Media Post reports that Yahoo’s latest campaign caused its perception among U.S. adults to fall steeply – apparently, YouGov’s BrandIndex, which tracks daily consumer perception of brands, found that Yahoo’s buzz score had tumbled from 35.4 on Sept. 22 to 25.5 as of Monday. Acknowledging India’s growing significance, the $100 million (global) “It’s Y!ou” campaign was rolled out in India too – y!ou couldn’t have missed the “disruptive” frontpage takeover of multiple mainstream dailies or the TVCs. My views on it were expressed in <140 characters
Before you take me for some kind of Yahoo hater, I’m not. (Actually, I’m quite a fan of the Carol Bartz style of no-nonsense management – typified by the last few lines here) In fact my irritation with them stems from their relative disinterest towards a few tools that were original pathbreakers and that they’ve had for a long time – most importantly ‘delicious’, but I’ve written about that earlier, and some work on that service has happened since. So, anyway, Yahoo, this is not about you, you were simply a prolongued prologue, and a good example.
A couple of weeks back, when writing about Wave, I’d wondered “is brand equity an excuse/surrogate for thin value, and exist only in theory, or until the last good product?” This entire activity above somehow reminded me of that. Brand equity, and the lord knows there’s no shortage of definitions. (ignore the newspaper brand references) So why did I think brand equity is now a surrogate/excuse for thin value?
Every brand that enjoys good equity now must have provided ‘thick value’ at some point of time, to its audience. At some point though, did the ‘brand’ take over, and the focus become more on perception management, rather than as an aid to retaining/attracting customers. Is that the reason why brands in many industries cannot find a way past the disruption they’ve been facing – because they’ve been focused on creating brand equity basis communication and superficial value additions, and sticking way too close to the specifics, like competition, and not bothering about the generic fulfilment of a need?(classic example, newspapers and news delivery) Somewhere did brand and marketing communication start dominating the proceedings, at the cost of the basics – a product solving a need/a distribution that increases convenience/the factor that built the equity in the first place? And then did they shortchange consumers by putting a premium on the brand’s equity without delivering value? While trying to build the emotional connect and create a value perception beyond the commoditisation, did the means become the end?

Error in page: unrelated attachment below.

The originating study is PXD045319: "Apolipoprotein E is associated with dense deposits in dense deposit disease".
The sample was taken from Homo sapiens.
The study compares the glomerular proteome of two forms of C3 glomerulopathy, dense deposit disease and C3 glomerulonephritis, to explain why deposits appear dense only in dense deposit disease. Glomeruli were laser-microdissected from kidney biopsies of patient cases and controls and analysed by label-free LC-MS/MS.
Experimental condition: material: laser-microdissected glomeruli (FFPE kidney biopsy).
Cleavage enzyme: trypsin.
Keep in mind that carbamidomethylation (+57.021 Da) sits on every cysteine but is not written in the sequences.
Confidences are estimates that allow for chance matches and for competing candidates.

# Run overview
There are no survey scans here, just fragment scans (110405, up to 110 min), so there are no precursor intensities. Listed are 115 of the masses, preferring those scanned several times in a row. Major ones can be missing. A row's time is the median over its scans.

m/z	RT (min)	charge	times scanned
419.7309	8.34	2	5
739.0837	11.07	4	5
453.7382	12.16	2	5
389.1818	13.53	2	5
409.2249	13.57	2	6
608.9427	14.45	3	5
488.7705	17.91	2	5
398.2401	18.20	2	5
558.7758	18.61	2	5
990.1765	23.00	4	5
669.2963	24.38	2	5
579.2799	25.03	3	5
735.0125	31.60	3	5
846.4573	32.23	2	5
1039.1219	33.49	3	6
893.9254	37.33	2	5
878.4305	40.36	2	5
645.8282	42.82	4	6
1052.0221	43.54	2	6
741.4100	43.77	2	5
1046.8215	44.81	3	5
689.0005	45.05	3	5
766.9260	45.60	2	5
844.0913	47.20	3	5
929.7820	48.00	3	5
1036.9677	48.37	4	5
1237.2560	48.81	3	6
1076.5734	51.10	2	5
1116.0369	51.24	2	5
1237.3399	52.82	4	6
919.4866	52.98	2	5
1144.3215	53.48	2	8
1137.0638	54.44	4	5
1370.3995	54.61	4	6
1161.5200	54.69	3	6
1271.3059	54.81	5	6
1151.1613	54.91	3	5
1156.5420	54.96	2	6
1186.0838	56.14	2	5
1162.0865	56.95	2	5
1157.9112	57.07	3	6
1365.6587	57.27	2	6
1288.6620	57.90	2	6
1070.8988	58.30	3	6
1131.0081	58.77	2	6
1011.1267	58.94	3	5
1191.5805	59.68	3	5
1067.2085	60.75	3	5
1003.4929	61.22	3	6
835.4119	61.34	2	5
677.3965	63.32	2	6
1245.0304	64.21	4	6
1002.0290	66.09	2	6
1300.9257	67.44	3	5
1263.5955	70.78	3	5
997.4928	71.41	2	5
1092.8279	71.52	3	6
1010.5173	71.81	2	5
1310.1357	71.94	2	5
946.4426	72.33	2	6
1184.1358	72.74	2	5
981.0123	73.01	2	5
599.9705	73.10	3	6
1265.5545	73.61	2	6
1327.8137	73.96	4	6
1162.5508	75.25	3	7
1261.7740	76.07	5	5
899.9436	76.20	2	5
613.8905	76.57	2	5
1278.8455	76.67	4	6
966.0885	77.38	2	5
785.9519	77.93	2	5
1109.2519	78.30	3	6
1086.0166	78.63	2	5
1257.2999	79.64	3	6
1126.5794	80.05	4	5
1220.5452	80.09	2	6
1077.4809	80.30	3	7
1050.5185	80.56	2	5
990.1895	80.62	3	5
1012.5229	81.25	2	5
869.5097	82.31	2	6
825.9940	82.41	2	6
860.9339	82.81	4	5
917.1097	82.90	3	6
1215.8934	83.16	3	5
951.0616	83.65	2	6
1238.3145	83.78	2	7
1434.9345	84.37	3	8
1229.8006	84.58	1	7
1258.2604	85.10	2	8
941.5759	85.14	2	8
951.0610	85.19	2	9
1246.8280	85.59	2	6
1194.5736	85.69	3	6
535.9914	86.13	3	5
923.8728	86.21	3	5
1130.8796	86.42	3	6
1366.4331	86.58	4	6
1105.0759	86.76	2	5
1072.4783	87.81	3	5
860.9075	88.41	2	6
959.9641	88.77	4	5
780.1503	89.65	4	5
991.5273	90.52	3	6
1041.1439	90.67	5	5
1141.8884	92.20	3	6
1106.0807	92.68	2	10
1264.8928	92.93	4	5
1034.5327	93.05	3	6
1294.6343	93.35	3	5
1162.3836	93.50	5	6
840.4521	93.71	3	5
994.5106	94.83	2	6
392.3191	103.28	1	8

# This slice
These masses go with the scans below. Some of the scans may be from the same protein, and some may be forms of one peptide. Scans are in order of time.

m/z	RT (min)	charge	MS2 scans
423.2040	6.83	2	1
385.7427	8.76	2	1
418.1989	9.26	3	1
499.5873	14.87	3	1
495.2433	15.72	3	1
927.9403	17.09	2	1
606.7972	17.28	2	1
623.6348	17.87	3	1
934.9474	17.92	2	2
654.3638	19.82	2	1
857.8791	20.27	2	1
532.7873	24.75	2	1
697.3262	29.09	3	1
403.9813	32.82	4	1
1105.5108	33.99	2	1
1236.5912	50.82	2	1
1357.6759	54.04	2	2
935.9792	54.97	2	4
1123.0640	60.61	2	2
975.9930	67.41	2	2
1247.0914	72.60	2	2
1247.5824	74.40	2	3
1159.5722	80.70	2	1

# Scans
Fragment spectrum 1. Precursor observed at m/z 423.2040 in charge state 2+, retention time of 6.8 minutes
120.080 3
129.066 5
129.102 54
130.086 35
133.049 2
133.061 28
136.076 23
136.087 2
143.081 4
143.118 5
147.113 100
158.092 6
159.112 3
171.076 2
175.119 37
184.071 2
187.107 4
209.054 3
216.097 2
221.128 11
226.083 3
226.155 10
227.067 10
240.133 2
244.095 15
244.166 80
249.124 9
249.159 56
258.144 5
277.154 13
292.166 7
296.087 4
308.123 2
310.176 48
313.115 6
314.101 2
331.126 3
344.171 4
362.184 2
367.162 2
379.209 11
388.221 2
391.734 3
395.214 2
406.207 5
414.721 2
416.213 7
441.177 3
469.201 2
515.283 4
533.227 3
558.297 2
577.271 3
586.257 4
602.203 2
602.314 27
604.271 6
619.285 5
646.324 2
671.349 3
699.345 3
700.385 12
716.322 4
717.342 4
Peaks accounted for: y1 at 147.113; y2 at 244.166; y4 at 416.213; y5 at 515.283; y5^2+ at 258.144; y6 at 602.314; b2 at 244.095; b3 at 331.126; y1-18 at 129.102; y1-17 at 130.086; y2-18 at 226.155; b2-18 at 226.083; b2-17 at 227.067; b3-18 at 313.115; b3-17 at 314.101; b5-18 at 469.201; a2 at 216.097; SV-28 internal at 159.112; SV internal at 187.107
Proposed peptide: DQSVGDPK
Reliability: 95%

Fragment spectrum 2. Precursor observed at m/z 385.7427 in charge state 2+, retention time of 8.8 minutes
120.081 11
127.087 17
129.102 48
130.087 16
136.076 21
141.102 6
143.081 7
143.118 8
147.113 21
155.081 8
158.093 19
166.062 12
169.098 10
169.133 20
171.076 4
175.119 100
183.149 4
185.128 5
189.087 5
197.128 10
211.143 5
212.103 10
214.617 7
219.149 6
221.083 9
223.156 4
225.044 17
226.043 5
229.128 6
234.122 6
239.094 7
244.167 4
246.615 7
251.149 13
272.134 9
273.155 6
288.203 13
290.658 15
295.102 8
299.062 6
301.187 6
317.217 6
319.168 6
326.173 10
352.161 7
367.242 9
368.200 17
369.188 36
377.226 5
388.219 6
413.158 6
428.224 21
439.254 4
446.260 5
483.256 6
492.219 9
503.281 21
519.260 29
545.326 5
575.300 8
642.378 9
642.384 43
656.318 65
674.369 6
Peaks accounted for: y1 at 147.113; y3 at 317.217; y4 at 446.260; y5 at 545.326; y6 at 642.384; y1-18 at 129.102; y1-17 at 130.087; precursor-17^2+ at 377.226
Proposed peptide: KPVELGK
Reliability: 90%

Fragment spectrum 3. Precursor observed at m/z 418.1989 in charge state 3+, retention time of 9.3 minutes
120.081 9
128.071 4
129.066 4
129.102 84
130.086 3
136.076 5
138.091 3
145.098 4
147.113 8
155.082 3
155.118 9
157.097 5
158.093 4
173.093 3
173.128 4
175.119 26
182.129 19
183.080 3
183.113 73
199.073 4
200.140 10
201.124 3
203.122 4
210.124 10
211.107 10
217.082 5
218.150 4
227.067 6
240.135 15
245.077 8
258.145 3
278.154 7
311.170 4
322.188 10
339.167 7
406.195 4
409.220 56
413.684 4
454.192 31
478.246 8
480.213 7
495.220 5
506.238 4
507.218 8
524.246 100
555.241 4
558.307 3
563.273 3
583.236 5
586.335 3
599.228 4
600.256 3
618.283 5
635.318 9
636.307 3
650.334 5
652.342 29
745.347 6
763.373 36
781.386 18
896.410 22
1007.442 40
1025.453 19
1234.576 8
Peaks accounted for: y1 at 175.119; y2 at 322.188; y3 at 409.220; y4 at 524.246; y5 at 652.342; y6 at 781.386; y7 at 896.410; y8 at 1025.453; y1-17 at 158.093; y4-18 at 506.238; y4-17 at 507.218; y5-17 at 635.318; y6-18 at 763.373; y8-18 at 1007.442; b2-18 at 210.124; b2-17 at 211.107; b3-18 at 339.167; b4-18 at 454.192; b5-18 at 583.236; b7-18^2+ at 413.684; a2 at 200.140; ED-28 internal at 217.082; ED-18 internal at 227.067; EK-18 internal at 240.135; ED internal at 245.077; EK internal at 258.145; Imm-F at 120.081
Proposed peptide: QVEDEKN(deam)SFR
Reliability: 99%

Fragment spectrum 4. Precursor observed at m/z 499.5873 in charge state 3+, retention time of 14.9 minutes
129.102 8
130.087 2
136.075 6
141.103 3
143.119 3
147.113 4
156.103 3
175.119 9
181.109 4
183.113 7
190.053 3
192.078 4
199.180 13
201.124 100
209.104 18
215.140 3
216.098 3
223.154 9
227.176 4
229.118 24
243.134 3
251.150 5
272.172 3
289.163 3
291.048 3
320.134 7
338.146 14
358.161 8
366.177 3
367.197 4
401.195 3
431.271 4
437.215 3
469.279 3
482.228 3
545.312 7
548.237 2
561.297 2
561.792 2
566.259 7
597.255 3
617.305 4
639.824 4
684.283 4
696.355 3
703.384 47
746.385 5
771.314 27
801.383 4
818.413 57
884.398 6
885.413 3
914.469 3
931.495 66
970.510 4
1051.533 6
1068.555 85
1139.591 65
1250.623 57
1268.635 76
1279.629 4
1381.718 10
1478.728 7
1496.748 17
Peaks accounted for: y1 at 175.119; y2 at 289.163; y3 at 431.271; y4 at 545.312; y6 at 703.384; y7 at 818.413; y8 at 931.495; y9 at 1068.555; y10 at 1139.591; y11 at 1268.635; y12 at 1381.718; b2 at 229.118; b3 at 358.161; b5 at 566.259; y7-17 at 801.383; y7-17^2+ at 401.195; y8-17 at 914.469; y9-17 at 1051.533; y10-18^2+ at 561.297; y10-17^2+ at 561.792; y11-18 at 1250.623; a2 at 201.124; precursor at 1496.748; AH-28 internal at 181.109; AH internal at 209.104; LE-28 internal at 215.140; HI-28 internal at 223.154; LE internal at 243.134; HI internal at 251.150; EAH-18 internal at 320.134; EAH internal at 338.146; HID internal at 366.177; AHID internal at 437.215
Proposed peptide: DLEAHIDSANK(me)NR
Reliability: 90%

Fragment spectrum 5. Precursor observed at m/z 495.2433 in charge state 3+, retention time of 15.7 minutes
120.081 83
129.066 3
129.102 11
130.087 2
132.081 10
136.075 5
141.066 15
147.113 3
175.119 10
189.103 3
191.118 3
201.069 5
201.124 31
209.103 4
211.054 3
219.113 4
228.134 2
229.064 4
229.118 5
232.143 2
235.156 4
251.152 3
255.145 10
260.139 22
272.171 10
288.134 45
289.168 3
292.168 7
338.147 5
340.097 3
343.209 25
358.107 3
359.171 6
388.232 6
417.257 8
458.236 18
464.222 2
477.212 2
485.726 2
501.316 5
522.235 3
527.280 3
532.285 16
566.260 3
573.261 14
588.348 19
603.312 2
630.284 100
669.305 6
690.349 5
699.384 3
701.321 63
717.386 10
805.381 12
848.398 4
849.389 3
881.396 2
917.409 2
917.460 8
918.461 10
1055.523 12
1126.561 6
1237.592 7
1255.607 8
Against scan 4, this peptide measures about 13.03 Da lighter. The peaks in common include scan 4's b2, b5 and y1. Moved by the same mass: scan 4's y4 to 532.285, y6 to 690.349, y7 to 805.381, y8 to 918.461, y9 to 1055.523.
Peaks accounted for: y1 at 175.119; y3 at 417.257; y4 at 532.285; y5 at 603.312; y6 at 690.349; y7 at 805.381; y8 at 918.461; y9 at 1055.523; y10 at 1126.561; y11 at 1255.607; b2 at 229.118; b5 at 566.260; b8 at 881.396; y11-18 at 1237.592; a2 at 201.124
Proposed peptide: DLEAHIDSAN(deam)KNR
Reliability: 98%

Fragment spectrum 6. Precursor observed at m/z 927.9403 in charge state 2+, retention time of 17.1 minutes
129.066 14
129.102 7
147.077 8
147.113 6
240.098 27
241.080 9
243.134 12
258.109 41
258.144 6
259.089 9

Take Yahoo for example. By an unfortunate coincidence, last week, GMail replaced Yahoo Mail as the most popular email service in India. I can imagine why. Like many others, I have multiple Gmail ids, and a Yahoo id too. While I open Yahoo because of a couple of e-groups, GMail is my primary communication centre. It has never been static, features and tools have been added to a point where I wonder how I worked without them. (try operating in basic HTML for a while) I checked Yahoo out again, with as fresh a perspective as i could, and didn’t find anything that could make me consider a shift. I still use Delicious a lot, and it still has a lot of equity (in my mind) going for it. Yahoo’s brand campaigns have nothing to do with it.
Maybe the concept of brand equity had some merit when the audience didn’t talk to each other, but as WOM keeps getting bigger, push brand communication is bound to become more meaningless. As consumption patterns change, needs change, distribution systems change, as real-time becomes the norm, and exit barriers and costs for consumers come down, relying on a static and uni dimensional concept of brand equity is bound to be harmful. Also, with fragmenting media, fragmenting audiences, and an increasing importance for ‘my experience’, brand equity will be different things to different people at different times, and even the hazy setof objective measurements in vogue today, would be rendered ineffective. (Yes, it might have been the same before, but in an earlier era, consumers did not talk to each other, and it was easy to push the brand’s equity on to consumers). (Generalising, but) Take a look at the communication and taglines adopted by brands, their superficiality, the efforts that go into forcing the tagline’s emotion/value into the actual value provided, and thereby build/increase brand equity and you’ll see what I mean.
Perhaps, product equity will be the only measure that matters, and brand equity will be earned and burned real time, as consumers share feedback and rely on their trusted sources for updates, and historic performances will decrease in significance. (when the Fail Whale comes out on Twitter, evangelists become bloodhounds, or whatever..you know what I mean) And so perhaps, from a brand perspective, its about time that meaningless communication took a back seat, and we went back to the basics of brand equity, that may mean redefining the roles and responsibilities of everyone associated with ‘brand’ as a function. Because if you’re good, they’ll talk about you, and if you’re bad, they’ll talk more about you
But you know what, I had more fun when i thought about a parallel. Thought leaders. Replace ‘brand equity’ with ‘thought leaders’ (or personal brand equity) and tell me what you think.
UPDATE: Yahoo hires a new agency, tells Ogilvy “It’s not Y!ou”.. Damn, that was fast!!
UPDATE 2 Meanwhile, a homepage redesign gives them 9% more page views and 20% more time spent.
until next time, equitable solutions..
Braggarts take over the web
Almost unrelated, but an excellent read – Jerry Yang’s Advice in Interesting Times (via @mukund)